Planning Commission delays decision on Union expansion

ENCINITAS — The Encinitas Planning Commission voted to delay its decision on a proposed patio expansion by Union Kitchen and Tap until it receives a report from city staff on the proliferation of alcohol-serving establishments along the Coast Highway 101 corridor.

The downtown restaurant-bar had proposed a 500-square-foot outdoor patio area where alcohol would be served, but would close at 10 p.m. and prohibits live or amplified music.

The request appears to be the tipping point for the Planning Commission, which for months had raised concerns about the growing number of bars, restaurants that served alcohol and other establishments that sold alcohol along the city’s 6-mile coastal corridor, but typically had approved the applications that had come before them.

This time, however, they voted to table the decision until at least Feb. 16, when they are scheduled to receive the staff report, which will also provide information about what constitutes an “over-concentration” of such establishments under state law.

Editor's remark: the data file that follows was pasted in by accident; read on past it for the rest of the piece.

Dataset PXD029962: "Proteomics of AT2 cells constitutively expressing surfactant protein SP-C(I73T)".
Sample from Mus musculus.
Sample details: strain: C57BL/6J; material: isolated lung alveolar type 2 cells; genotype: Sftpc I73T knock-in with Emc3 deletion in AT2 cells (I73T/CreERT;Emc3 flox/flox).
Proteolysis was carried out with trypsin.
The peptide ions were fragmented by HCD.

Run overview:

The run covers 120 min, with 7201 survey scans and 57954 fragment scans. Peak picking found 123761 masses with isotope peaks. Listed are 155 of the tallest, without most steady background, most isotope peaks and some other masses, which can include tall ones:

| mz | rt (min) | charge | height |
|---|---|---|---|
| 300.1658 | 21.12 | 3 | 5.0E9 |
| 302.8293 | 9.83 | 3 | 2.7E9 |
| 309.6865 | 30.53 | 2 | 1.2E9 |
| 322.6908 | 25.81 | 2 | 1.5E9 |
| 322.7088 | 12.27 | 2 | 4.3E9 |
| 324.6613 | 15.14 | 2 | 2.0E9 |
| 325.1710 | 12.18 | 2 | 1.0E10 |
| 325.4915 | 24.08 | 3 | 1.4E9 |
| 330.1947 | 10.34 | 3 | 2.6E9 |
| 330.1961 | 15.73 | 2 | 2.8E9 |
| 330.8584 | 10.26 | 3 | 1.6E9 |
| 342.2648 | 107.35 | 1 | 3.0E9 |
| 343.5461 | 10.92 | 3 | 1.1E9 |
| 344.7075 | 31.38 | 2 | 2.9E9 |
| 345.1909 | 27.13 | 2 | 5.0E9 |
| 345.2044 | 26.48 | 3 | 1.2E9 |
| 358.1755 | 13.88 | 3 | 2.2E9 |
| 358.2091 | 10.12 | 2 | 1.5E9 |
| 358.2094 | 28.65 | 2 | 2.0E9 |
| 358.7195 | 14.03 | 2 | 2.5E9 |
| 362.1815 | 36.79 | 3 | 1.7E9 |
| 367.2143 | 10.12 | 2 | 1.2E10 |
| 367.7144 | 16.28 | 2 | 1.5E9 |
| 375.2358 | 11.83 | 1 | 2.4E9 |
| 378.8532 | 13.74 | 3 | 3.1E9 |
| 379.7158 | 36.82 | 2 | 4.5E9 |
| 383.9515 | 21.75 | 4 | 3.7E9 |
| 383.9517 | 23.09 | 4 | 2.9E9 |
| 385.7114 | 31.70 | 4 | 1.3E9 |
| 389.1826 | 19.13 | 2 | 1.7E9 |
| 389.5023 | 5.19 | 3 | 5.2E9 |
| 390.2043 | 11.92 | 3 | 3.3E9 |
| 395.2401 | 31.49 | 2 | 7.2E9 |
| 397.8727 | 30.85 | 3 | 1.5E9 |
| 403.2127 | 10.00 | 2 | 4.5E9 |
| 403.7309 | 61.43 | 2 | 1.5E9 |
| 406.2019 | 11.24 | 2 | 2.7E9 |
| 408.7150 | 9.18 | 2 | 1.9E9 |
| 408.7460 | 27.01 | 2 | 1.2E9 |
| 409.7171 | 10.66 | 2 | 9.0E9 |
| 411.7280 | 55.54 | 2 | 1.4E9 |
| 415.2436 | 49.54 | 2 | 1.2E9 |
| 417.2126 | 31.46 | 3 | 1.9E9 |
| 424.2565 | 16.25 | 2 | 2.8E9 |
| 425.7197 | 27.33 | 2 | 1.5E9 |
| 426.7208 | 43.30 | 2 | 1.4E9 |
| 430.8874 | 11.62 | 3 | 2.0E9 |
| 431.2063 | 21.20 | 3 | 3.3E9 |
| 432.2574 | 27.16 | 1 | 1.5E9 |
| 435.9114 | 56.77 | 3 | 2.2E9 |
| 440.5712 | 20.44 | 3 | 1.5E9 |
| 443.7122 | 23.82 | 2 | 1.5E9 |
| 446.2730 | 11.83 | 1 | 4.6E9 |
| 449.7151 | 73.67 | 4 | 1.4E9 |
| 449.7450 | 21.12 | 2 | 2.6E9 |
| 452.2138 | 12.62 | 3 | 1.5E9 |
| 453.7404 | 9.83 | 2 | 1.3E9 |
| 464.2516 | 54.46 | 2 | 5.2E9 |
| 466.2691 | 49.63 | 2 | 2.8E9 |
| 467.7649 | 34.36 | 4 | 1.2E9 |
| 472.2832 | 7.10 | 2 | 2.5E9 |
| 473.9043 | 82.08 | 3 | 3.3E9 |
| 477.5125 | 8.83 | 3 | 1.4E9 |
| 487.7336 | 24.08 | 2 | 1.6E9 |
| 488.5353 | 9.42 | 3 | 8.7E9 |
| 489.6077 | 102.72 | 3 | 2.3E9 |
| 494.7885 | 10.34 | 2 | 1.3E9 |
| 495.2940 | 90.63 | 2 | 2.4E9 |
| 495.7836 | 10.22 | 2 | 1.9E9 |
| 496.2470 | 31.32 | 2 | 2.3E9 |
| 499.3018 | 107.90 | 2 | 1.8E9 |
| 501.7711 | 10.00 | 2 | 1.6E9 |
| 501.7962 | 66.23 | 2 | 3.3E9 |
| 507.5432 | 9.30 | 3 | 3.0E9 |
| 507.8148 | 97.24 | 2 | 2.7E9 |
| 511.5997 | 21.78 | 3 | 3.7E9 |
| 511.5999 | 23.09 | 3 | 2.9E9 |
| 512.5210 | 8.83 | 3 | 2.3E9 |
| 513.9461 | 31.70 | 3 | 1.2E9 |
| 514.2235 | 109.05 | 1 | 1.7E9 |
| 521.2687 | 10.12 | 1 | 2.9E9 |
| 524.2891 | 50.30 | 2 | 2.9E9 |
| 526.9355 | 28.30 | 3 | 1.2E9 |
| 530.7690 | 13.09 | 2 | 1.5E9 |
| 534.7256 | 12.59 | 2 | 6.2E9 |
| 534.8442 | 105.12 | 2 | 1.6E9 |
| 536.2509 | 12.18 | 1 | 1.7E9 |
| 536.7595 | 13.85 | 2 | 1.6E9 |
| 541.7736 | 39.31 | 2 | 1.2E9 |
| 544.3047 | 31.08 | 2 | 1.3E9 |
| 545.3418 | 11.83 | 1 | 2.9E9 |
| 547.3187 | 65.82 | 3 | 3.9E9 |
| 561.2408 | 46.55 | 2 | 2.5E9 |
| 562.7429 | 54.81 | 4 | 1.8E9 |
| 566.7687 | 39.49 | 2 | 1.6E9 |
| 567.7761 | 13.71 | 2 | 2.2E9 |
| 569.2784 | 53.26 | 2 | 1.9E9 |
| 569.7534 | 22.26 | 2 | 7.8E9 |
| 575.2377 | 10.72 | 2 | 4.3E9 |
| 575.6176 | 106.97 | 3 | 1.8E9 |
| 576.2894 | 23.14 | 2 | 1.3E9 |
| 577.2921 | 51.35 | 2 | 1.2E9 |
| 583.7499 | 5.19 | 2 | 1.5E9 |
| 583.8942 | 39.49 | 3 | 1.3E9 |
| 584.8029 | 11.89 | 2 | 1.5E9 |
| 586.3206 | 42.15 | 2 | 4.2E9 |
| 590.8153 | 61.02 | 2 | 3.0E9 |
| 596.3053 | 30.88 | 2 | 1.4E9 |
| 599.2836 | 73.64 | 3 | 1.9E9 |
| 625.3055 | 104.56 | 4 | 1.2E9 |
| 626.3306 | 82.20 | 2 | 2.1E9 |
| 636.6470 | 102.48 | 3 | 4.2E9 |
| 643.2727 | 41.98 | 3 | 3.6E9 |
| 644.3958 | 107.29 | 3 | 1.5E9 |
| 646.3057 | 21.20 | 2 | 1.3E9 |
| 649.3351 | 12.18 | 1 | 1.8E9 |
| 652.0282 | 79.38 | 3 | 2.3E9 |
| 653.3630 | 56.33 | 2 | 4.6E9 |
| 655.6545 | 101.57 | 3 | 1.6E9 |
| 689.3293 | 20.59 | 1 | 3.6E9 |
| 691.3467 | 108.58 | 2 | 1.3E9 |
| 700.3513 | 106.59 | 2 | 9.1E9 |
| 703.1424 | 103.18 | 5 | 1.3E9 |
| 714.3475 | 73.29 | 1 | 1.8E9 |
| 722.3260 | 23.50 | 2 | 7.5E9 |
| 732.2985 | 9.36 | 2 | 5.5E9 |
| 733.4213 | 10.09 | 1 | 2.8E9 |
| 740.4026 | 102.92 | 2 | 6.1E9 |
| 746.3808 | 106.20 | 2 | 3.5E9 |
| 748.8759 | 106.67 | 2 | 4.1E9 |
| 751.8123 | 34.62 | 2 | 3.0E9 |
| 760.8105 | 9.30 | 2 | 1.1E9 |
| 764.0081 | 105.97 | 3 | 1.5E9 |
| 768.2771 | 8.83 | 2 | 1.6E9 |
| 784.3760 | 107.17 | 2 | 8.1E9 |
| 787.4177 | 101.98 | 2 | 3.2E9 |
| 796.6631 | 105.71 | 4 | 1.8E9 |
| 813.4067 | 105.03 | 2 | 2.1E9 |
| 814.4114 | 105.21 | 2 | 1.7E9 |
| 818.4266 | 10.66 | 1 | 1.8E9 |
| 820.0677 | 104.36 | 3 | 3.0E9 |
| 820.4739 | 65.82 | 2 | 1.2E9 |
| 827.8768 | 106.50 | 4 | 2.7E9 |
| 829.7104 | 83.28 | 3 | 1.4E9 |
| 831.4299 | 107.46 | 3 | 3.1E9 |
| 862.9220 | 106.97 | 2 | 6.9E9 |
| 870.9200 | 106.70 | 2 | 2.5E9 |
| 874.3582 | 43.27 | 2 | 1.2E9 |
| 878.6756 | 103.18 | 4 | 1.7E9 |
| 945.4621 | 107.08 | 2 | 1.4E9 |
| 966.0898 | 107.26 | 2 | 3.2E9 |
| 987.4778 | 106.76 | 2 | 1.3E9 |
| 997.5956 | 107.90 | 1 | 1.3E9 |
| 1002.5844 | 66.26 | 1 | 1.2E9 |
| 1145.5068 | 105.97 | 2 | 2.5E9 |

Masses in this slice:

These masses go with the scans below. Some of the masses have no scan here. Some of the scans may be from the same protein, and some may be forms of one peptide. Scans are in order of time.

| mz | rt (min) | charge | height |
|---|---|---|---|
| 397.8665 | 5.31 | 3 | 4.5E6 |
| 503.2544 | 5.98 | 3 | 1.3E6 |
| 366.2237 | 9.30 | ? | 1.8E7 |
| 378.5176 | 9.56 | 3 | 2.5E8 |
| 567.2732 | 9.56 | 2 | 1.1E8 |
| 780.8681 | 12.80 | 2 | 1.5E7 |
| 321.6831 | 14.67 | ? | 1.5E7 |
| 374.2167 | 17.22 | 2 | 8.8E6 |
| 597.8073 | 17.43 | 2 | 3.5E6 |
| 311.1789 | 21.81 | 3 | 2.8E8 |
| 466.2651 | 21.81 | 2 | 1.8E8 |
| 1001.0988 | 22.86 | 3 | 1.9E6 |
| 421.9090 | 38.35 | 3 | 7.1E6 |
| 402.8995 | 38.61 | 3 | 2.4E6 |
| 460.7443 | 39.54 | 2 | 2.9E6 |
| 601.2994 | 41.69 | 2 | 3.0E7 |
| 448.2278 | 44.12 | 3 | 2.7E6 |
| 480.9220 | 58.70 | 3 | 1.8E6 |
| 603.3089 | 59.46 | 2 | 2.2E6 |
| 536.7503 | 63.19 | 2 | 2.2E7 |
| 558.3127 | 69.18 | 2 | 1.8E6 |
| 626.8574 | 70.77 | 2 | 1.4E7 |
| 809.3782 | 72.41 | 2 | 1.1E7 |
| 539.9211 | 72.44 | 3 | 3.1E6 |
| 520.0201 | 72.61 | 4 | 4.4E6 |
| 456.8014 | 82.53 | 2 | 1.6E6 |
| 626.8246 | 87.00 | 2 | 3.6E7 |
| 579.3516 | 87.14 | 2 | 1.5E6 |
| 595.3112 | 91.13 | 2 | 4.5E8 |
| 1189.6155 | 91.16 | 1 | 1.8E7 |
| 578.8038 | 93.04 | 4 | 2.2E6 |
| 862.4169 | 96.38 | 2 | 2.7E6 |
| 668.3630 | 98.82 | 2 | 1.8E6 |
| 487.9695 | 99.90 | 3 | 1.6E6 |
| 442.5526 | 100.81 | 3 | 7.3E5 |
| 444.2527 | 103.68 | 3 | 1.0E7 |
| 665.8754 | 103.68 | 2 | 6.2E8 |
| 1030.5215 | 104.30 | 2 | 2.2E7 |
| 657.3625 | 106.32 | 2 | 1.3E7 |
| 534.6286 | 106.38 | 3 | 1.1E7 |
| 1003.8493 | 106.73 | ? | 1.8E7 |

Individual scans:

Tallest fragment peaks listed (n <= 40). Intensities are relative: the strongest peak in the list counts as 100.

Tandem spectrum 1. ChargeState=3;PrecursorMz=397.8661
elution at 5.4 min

“I don’t think we have a good handle on what is happening down there unless I am walking down there patrolling,” Commissioner Glenn O’Grady said. “I just feel there is no guidance from above on what kind of mix we want downtown, and we can’t go on just how we feel.”

Commissioner Al Apuzzo recommended the group delay the decision. He said that he didn’t feel like the proposed patio addressed the concerns of residents to the east of Union, which came out in force to urge the commission to reject the project.

Residents in recent years have complained to city officials about the increase in alcohol establishments downtown, including the Self Realization Fellowship, which told the city in a letter dated Jan. 3 that the increasing rowdiness associated with the bars had spoiled the peace and quiet that many of the visitors of the center seek.

Proprietors of the businesses, however, have argued that residents were overreacting to a handful of scofflaw bar patrons and establishments, painting the rest of the businesses with an unfair and broad stroke.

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